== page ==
Moore than meets the eye

“HOW COULD YOU SPEND FIVE DAYS IN MOUNT ABU?”, someone asked me, adding that “one day is more than enough – you see the Jain temple, and that’s it”. How wrong this is. Even a fortnight would not be long enough to absorb all that Mount Abu (in Rajasthan) and its surroundings have to offer. I write this not because I was lucky enough to meet the amazing Dr Arun Sharma, but because even before we met him I had that idea.

Dr Sharma, a local medical practitioner, is an artist who expresses his ideas by composing music, painting canvases, as well as writing poetry and dramas. He is also a mine of information about the history of Mount Abu.

Major General Arthur Thomas Moore (1830 – 1913 or 1923) was a British officer in India. At the age of 26, and serving in the 3rd Bombay Light Cavalry, he was awarded a Victoria Cross for bravery at the Battle of Khushab in Persia.

Dr Sharma told us that for many years Moore’s whereabouts in India during a period of 3 or 4 years were completely unknown. After he resurfaced and returned to Europe, he died in his native land Ireland, where he is buried.

The regiment that Moore served has been renamed The Pune Horse, but nowadays it uses tanks instead of horses. Since 1947, it has been involved in over 60 skirmishes and battles and never been defeated. The members of the regiment believe that the spirit of the incredibly brave Moore is their guardian angel.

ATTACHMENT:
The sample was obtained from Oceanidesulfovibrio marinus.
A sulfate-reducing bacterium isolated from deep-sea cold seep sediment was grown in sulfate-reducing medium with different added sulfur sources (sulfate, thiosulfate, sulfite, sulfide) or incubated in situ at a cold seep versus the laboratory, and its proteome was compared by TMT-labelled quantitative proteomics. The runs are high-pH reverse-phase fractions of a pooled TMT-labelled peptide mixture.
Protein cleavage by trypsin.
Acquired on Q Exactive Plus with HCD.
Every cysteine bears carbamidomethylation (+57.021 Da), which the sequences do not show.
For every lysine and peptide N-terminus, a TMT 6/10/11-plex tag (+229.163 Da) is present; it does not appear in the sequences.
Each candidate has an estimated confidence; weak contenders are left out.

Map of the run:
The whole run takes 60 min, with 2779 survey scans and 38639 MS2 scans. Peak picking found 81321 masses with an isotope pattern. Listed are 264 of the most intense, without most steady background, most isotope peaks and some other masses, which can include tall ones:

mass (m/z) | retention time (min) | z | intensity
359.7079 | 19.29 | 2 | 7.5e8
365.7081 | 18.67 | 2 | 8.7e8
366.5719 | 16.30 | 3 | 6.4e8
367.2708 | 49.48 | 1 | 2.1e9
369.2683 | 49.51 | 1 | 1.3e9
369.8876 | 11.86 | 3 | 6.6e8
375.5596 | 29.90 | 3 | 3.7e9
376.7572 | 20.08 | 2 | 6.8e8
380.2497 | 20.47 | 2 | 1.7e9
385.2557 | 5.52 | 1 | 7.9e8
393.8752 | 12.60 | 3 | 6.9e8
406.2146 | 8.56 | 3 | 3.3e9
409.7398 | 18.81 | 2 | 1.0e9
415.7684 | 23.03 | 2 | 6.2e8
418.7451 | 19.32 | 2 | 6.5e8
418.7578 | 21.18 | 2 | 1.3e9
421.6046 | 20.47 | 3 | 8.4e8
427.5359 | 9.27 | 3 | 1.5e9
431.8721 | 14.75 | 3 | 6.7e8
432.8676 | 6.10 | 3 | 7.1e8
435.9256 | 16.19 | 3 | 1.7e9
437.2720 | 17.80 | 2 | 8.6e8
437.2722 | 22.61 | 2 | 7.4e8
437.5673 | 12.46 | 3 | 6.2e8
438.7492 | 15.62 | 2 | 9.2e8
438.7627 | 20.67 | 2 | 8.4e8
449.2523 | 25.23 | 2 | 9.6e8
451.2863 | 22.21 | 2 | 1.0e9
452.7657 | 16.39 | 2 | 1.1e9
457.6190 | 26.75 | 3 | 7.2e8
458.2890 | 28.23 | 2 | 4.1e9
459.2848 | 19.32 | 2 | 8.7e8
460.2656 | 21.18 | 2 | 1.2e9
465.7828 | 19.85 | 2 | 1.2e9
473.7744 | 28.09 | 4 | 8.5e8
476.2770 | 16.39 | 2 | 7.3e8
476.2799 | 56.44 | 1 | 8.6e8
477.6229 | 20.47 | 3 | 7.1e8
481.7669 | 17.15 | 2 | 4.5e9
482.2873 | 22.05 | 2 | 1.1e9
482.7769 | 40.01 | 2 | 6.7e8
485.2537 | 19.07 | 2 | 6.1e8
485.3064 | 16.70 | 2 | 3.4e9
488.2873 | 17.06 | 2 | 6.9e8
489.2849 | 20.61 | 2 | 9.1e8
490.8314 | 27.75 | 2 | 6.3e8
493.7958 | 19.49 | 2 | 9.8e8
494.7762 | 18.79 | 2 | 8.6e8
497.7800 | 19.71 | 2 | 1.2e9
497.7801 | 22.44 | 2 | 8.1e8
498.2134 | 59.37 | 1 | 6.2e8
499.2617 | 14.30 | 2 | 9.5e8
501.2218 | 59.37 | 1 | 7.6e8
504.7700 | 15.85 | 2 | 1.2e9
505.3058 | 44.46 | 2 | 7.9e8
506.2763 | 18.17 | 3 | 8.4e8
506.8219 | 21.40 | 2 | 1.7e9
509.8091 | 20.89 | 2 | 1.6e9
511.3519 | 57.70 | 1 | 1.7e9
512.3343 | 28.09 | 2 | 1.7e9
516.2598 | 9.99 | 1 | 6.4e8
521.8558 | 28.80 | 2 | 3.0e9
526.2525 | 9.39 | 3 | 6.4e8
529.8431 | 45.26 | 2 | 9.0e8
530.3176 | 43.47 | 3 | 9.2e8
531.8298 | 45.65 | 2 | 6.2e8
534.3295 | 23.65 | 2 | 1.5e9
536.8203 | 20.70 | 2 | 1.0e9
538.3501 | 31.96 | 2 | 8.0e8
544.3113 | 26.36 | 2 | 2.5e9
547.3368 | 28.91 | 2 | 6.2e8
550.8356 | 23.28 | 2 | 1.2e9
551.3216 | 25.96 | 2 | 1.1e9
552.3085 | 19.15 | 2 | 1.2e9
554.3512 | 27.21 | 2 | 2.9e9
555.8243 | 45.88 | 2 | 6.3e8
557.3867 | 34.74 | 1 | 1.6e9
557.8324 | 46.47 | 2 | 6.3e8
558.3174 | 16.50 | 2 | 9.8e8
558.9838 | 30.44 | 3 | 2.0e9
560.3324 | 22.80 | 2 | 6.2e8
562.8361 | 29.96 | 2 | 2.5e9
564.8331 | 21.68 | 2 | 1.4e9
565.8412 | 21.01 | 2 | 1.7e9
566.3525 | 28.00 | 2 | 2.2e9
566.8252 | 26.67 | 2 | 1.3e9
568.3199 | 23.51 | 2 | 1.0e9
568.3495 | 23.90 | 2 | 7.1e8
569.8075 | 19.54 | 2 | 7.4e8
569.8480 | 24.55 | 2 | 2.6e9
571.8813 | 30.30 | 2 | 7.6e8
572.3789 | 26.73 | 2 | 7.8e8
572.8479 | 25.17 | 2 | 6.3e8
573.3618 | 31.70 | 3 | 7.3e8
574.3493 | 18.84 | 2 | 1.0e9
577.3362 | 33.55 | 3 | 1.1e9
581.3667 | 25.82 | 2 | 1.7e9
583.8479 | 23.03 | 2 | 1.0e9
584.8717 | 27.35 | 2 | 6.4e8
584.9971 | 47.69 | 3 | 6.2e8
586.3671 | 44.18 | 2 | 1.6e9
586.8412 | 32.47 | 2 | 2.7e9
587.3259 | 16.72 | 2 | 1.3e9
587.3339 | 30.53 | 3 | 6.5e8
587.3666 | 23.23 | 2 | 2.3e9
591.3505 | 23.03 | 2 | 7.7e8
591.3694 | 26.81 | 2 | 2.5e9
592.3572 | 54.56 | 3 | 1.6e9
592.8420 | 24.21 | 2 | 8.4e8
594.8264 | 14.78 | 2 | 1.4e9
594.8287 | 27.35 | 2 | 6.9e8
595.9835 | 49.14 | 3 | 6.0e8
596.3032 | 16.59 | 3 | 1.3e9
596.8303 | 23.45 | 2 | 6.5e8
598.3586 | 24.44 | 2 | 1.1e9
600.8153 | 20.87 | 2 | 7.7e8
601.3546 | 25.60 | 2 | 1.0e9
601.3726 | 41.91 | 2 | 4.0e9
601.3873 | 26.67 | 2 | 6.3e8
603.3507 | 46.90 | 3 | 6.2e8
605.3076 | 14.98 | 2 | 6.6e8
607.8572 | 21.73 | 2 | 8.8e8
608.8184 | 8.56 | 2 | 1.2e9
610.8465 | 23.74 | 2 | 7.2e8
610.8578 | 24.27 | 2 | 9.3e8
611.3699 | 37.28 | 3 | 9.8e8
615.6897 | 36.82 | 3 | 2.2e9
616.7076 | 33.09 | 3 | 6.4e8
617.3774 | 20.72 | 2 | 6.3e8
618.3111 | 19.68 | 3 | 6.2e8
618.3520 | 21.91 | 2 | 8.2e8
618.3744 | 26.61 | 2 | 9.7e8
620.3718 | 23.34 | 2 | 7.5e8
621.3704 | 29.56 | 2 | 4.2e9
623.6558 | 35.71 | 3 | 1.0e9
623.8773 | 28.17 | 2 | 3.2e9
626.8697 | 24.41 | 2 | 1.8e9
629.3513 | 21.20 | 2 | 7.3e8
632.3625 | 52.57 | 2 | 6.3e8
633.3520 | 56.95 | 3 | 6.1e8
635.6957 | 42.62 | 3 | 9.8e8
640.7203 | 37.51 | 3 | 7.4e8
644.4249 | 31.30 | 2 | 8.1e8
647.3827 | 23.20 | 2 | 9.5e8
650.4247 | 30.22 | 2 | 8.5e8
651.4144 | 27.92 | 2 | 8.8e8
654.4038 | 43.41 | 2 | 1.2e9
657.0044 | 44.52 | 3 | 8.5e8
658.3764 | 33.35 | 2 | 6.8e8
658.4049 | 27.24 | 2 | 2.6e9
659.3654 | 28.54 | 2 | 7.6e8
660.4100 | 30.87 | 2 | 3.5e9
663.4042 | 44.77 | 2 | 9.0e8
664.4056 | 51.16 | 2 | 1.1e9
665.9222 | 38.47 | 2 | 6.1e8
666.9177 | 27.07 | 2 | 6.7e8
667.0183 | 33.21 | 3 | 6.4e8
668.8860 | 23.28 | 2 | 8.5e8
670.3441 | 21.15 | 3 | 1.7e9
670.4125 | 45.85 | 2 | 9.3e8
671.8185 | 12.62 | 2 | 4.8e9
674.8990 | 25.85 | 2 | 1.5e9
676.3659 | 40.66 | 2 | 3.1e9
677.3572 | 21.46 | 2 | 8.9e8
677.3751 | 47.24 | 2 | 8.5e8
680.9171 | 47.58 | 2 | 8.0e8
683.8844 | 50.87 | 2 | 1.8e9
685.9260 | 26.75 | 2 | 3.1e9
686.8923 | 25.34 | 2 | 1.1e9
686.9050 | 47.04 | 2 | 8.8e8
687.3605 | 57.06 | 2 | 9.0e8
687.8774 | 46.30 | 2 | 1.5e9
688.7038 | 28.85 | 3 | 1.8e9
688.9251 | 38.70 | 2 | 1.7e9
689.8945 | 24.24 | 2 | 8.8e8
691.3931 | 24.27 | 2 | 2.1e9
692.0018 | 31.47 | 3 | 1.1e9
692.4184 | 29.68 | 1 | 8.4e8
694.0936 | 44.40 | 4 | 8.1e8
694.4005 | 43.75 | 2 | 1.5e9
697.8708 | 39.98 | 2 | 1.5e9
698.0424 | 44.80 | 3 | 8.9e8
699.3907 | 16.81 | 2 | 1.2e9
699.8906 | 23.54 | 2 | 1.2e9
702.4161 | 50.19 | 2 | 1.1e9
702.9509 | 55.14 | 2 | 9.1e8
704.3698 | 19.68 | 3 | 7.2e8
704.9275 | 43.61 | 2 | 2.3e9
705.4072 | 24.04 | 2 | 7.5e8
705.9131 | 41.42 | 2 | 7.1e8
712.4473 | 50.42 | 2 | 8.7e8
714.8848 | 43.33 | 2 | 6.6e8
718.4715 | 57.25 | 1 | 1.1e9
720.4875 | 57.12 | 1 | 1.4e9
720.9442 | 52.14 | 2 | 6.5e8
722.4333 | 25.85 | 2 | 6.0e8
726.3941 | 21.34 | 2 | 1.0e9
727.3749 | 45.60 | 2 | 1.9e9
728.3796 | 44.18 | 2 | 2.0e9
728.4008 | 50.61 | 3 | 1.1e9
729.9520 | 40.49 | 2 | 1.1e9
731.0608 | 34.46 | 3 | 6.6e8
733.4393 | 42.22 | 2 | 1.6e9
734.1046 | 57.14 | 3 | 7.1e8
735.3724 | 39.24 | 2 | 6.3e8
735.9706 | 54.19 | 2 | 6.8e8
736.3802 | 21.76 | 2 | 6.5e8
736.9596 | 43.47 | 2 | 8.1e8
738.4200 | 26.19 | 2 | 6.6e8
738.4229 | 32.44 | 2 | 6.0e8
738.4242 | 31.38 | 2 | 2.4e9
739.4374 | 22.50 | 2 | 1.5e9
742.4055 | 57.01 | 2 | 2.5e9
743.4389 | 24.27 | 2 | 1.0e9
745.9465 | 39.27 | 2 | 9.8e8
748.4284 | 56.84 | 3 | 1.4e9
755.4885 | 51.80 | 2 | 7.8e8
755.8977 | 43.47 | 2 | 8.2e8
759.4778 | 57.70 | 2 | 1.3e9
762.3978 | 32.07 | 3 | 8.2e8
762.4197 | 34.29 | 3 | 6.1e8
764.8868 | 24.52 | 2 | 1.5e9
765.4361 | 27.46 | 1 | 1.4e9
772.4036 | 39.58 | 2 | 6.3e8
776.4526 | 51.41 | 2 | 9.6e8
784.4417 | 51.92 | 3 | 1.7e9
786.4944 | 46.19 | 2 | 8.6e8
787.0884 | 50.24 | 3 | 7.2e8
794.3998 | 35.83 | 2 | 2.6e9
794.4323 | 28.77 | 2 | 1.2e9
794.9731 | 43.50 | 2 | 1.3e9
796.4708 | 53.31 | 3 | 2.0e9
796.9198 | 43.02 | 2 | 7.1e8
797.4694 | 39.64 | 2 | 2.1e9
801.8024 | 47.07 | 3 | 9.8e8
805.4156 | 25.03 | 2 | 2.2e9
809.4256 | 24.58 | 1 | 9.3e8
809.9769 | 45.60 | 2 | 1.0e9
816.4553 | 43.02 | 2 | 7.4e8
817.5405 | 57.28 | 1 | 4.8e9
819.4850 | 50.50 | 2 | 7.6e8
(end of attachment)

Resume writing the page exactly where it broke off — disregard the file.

The regiment was delighted when in 2006, Dr Sharma accidentally stumbled on a cave near Sunset Point in Mount Abu. This cave had inscriptions carved in beautiful handwriting by Arthur Thomas Moore. These inscriptions include the date 1901, which was during the period that Moore had gone missing. What Moore was doing in this cave that Dr Sharma discovered we may never know, but at least we now know that Mount Abu was one of the places he visited during his period of disappearance.

Dr Sharma took us to see the cave, whose restoration he instigated, and proudly showed us the informative memorial plaque he created.

This cave and many more natural and man made historical sights and sites have convinced me that Mount Abu has more to see than most people realise.

I wish to thank Dr Sharma for opening my eyes to the exciting history of Mount Abu and its surroundings.

A few words

 

For the past few months I have been working on the manuscript of my latest book. I am not telling you what is going to be about. You will have to wait to find out!

I was reasonably happy about the way it was going, but a little worried that I was including too much about matters distant to the topic on which I was planning to focus. Some of the less relevant material might easily have been considered controversial and possibly hurt the sentiments of some of my potential readers. This worried me somewhat.

A couple of days ago, an old friend, whom we had not seen for a few months, came to dinner at our home. During the meal, I told him what I was writing about. Immediately, he reacted that what I feared was controversial might easily get me into trouble if my text was read by a certain type of person. 

For a couple of hours, I was downcast. I thought that maybe I should just abandon the project, which has taken up so much of my spare time during the last few months.

Next morning, I woke early, feeling inspired. I turned on the computer and removed the ptentially ofensive material from my draft text. Then, I read through what was left of it, and realised that by trimming it down, my text was far better than it had been before. It had become tighter and more focussed on the subject I want to portray.

I am always amazed how important a very few words of advice can be.